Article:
Join us this morning in the Cockrell Butterfly Center for our Friday Feeding Frenzy! See science in action as snakes, spiders and centipedes enjoy a meal right in front of you!

13495590_1123648724345617_4222281315587641161_oHMNS at Sugar Land

Earth Science under the Microscope
Thursday, August 11 | 10:30 a.m. – 12:30 p.m.

Come explore our new microscope lab, used for viewing very small objects, which we could not normally see with the naked eye. Learn about the practical applications of microscopy or just look at cool stuff on a micro scale! Travel the world as you view grains of sand collected from various continents, and learn about their origin, composition and transport. Look at microfossils, shells and other natural objects, or bring an item from home and check it out under the scope. As hands-on activities are the best way to learn, we’ll have interactive demo stations with docents to guide you through the amazing visuals you’ll see as you peer through the lens!

 

 

100 Years – 100 Objects: Field Microscope

The Houston Museum of Natural Science was founded in 1909 – meaning that the curators of the Houston Museum of Natural Science have been collecting and preserving natural and cultural treasures for a hundred years now. For this yearlong series, our current curators have chosen one hundred exceptional objects from the Museum’s immense storehouse of specimens and artifacts—one for each year of our history. Check back here frequently to learn more about this diverse selection of behind-the-scenes curiosities—we will post the image and description of a new object every few days.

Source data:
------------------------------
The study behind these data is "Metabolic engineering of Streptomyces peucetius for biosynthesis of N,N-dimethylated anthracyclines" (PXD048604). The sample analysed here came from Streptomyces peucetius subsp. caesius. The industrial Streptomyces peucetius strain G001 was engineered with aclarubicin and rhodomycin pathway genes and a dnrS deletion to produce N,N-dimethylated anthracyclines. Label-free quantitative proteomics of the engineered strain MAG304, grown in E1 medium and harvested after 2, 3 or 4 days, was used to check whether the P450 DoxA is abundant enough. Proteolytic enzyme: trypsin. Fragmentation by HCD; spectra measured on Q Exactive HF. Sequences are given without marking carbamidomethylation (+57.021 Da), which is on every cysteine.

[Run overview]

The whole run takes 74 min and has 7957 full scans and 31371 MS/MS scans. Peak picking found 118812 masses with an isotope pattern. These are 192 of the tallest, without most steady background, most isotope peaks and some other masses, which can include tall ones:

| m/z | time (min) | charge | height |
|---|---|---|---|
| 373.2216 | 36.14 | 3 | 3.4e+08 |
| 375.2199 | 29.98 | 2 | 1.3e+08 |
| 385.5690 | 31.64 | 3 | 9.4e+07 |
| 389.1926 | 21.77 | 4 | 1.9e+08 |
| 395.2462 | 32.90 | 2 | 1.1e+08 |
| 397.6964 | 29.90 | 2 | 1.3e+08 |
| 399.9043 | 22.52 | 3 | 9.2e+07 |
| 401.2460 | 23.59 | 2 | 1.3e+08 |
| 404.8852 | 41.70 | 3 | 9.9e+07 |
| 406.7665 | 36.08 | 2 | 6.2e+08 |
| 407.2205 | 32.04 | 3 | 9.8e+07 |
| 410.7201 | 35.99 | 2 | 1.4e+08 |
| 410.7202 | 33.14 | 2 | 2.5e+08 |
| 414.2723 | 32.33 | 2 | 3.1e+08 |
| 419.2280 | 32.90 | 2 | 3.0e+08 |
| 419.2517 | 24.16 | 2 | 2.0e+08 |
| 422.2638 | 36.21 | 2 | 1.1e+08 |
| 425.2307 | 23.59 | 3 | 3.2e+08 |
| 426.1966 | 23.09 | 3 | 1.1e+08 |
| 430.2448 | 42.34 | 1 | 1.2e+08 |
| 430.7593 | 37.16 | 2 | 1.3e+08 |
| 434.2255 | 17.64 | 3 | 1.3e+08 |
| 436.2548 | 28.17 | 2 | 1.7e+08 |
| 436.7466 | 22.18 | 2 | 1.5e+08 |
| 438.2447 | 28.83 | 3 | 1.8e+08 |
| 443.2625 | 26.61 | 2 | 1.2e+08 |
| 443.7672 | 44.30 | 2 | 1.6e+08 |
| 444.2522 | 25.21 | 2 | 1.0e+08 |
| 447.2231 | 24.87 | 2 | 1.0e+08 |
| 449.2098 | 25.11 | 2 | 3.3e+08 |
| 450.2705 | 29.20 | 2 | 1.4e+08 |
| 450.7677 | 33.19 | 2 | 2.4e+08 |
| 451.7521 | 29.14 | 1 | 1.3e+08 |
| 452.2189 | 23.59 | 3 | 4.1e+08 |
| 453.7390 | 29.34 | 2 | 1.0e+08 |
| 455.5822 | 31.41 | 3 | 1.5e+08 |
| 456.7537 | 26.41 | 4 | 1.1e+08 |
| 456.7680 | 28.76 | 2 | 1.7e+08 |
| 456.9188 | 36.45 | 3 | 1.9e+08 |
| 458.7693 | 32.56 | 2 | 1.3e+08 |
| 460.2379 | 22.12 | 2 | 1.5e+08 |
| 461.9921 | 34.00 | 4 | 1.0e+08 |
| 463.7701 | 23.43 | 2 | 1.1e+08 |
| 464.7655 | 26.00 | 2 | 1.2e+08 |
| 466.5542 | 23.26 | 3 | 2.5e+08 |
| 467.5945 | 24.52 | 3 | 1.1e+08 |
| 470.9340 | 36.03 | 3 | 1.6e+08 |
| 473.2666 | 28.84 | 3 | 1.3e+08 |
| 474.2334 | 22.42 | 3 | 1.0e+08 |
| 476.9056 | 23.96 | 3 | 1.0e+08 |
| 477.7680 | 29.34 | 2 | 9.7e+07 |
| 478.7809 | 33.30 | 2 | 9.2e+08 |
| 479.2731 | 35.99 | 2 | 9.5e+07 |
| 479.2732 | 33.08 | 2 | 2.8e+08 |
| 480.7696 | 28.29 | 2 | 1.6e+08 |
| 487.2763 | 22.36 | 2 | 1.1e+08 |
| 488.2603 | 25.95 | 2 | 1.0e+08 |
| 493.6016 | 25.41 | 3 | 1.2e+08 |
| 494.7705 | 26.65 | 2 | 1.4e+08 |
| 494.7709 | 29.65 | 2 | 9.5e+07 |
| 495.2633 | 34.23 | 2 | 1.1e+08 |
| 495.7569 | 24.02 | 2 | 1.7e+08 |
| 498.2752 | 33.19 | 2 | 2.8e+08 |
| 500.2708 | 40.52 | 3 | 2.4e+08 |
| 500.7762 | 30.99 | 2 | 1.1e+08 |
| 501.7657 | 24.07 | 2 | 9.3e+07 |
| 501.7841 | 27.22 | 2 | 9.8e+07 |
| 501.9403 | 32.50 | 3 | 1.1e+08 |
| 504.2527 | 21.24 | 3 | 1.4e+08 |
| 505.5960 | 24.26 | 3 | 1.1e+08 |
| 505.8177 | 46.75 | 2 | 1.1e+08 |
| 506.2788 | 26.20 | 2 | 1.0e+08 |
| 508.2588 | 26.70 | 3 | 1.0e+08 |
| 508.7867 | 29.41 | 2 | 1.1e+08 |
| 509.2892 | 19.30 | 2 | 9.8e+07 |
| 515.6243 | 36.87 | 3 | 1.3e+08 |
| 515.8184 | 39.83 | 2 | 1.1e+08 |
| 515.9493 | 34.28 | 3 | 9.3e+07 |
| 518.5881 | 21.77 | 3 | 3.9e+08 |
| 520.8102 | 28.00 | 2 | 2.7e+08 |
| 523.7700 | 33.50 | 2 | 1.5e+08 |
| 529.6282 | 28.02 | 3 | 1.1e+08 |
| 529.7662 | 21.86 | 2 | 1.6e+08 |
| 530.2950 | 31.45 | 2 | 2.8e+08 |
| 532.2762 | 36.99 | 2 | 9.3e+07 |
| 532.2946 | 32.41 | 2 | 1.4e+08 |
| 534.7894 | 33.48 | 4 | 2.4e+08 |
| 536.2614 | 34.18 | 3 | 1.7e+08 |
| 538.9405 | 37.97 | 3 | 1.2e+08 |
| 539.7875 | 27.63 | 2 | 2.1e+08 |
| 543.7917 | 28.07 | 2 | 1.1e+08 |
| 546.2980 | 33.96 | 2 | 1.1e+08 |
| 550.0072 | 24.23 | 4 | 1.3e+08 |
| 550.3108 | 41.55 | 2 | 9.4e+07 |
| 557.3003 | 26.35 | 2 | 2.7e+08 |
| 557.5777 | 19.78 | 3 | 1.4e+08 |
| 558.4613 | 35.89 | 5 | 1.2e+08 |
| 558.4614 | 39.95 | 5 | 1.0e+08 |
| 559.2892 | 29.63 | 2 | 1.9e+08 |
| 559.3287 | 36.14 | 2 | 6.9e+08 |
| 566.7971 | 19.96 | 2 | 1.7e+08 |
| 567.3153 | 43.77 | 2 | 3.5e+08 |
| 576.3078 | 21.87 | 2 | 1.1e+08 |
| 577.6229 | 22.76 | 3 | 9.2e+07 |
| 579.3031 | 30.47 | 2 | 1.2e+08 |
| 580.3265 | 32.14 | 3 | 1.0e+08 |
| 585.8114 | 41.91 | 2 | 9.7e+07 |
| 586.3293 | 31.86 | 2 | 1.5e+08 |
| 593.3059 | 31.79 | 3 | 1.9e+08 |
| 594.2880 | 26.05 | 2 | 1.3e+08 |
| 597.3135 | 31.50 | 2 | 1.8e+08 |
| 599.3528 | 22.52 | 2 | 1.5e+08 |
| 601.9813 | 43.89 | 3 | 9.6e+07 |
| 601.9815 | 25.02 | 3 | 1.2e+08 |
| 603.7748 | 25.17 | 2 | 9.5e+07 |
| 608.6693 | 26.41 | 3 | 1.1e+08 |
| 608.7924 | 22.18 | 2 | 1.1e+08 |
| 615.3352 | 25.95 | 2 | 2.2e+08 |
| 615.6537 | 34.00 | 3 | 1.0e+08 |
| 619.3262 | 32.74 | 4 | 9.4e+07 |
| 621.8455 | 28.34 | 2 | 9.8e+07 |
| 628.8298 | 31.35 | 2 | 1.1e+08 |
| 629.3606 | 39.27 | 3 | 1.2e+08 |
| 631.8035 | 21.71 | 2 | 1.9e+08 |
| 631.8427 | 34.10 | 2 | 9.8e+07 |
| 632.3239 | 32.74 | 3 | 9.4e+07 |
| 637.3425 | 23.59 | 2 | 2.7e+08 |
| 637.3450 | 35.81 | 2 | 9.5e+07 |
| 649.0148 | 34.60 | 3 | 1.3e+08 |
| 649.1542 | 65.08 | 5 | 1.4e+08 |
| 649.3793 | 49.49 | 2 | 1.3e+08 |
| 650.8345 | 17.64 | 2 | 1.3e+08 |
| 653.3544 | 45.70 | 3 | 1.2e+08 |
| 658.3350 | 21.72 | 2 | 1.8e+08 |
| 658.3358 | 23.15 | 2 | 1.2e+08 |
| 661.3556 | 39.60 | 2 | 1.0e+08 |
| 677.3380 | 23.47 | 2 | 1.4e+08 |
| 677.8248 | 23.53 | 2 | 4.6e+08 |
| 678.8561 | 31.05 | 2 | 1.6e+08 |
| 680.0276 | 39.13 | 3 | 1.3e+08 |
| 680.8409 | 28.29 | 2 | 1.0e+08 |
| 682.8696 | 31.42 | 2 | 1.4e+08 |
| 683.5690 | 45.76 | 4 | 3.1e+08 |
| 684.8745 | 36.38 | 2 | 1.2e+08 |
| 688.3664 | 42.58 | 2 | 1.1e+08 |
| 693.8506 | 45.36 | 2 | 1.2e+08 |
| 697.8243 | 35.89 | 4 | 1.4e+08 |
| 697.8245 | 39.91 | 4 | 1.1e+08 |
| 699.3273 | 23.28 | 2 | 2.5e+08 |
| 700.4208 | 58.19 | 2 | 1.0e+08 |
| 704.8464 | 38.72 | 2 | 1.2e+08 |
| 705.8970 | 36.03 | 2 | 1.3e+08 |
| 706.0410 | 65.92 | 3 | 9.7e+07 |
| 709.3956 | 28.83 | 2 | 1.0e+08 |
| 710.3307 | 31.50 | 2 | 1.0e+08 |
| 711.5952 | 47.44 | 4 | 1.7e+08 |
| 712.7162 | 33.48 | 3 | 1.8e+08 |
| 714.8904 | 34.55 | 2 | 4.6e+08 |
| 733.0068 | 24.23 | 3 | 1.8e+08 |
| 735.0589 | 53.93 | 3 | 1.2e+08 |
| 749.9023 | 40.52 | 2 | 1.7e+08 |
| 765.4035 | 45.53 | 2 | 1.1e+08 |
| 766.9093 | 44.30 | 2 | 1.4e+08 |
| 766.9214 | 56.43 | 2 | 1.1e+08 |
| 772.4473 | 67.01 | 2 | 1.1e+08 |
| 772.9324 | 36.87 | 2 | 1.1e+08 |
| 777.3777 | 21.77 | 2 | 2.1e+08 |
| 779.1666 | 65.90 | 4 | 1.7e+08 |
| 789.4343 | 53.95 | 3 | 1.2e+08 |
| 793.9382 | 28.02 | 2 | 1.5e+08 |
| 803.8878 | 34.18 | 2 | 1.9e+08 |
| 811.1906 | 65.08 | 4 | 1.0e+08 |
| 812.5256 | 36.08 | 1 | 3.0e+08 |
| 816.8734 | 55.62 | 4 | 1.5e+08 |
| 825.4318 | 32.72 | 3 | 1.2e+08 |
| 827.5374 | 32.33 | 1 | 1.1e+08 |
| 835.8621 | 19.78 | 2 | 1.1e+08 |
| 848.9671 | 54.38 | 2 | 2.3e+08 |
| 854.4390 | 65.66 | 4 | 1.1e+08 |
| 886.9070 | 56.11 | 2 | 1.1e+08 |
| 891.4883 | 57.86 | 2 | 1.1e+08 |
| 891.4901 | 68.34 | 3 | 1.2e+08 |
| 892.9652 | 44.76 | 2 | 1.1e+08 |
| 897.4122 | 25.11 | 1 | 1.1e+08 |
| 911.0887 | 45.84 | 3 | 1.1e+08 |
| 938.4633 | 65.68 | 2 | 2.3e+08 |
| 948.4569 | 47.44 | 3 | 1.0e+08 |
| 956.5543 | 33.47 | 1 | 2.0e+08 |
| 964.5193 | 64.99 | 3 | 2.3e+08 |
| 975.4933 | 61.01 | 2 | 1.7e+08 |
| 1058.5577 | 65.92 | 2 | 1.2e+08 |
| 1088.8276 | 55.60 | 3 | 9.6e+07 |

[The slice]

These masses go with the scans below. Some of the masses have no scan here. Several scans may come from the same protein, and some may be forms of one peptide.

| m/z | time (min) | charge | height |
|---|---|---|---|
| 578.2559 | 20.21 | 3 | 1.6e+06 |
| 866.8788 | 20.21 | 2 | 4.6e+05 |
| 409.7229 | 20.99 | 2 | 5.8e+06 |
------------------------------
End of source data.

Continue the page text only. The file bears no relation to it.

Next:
This description is from Lisa Rebori, the Museum’s Vice President of Collections. She’s chosen a selection of objects that represent our Museum’s history, and our collections of historical technologies, that we’ll be sharing here – and at 100.hmns.org– throughout the year.

Made by William Cary
London, England
c. 1820
HMNS #119
Museum Purchase, 1970

Scope In Box-6x6Included in the Museum’s collections are examples of the various tools used by scientists through history. There are several examples of early optical equipment such as microscopes.

This microscope is very compact. Each piece has a special place in the fitted mahogany case.  The case was designed to be portable and to provide protection for the instrument inside. It was easy to carry, to share discoveries with friends or to carry into the field.

When assembled, the microscope attaches to the top of the case with a screw mount, and disassembles to fit compactly into the top tray, as shown here. The long brass arm in the center of the box screws in to a threaded hole on the outside of the box lid. The barrel, or main body tube of the scope (the tube on the left), fits into the arm and the eyepiece is screwed onto the top and lenses screwed onto the base. Underneath this top tray are fitted slots for glass slides and a series of small containers to hold the specimens collected in the field for future study.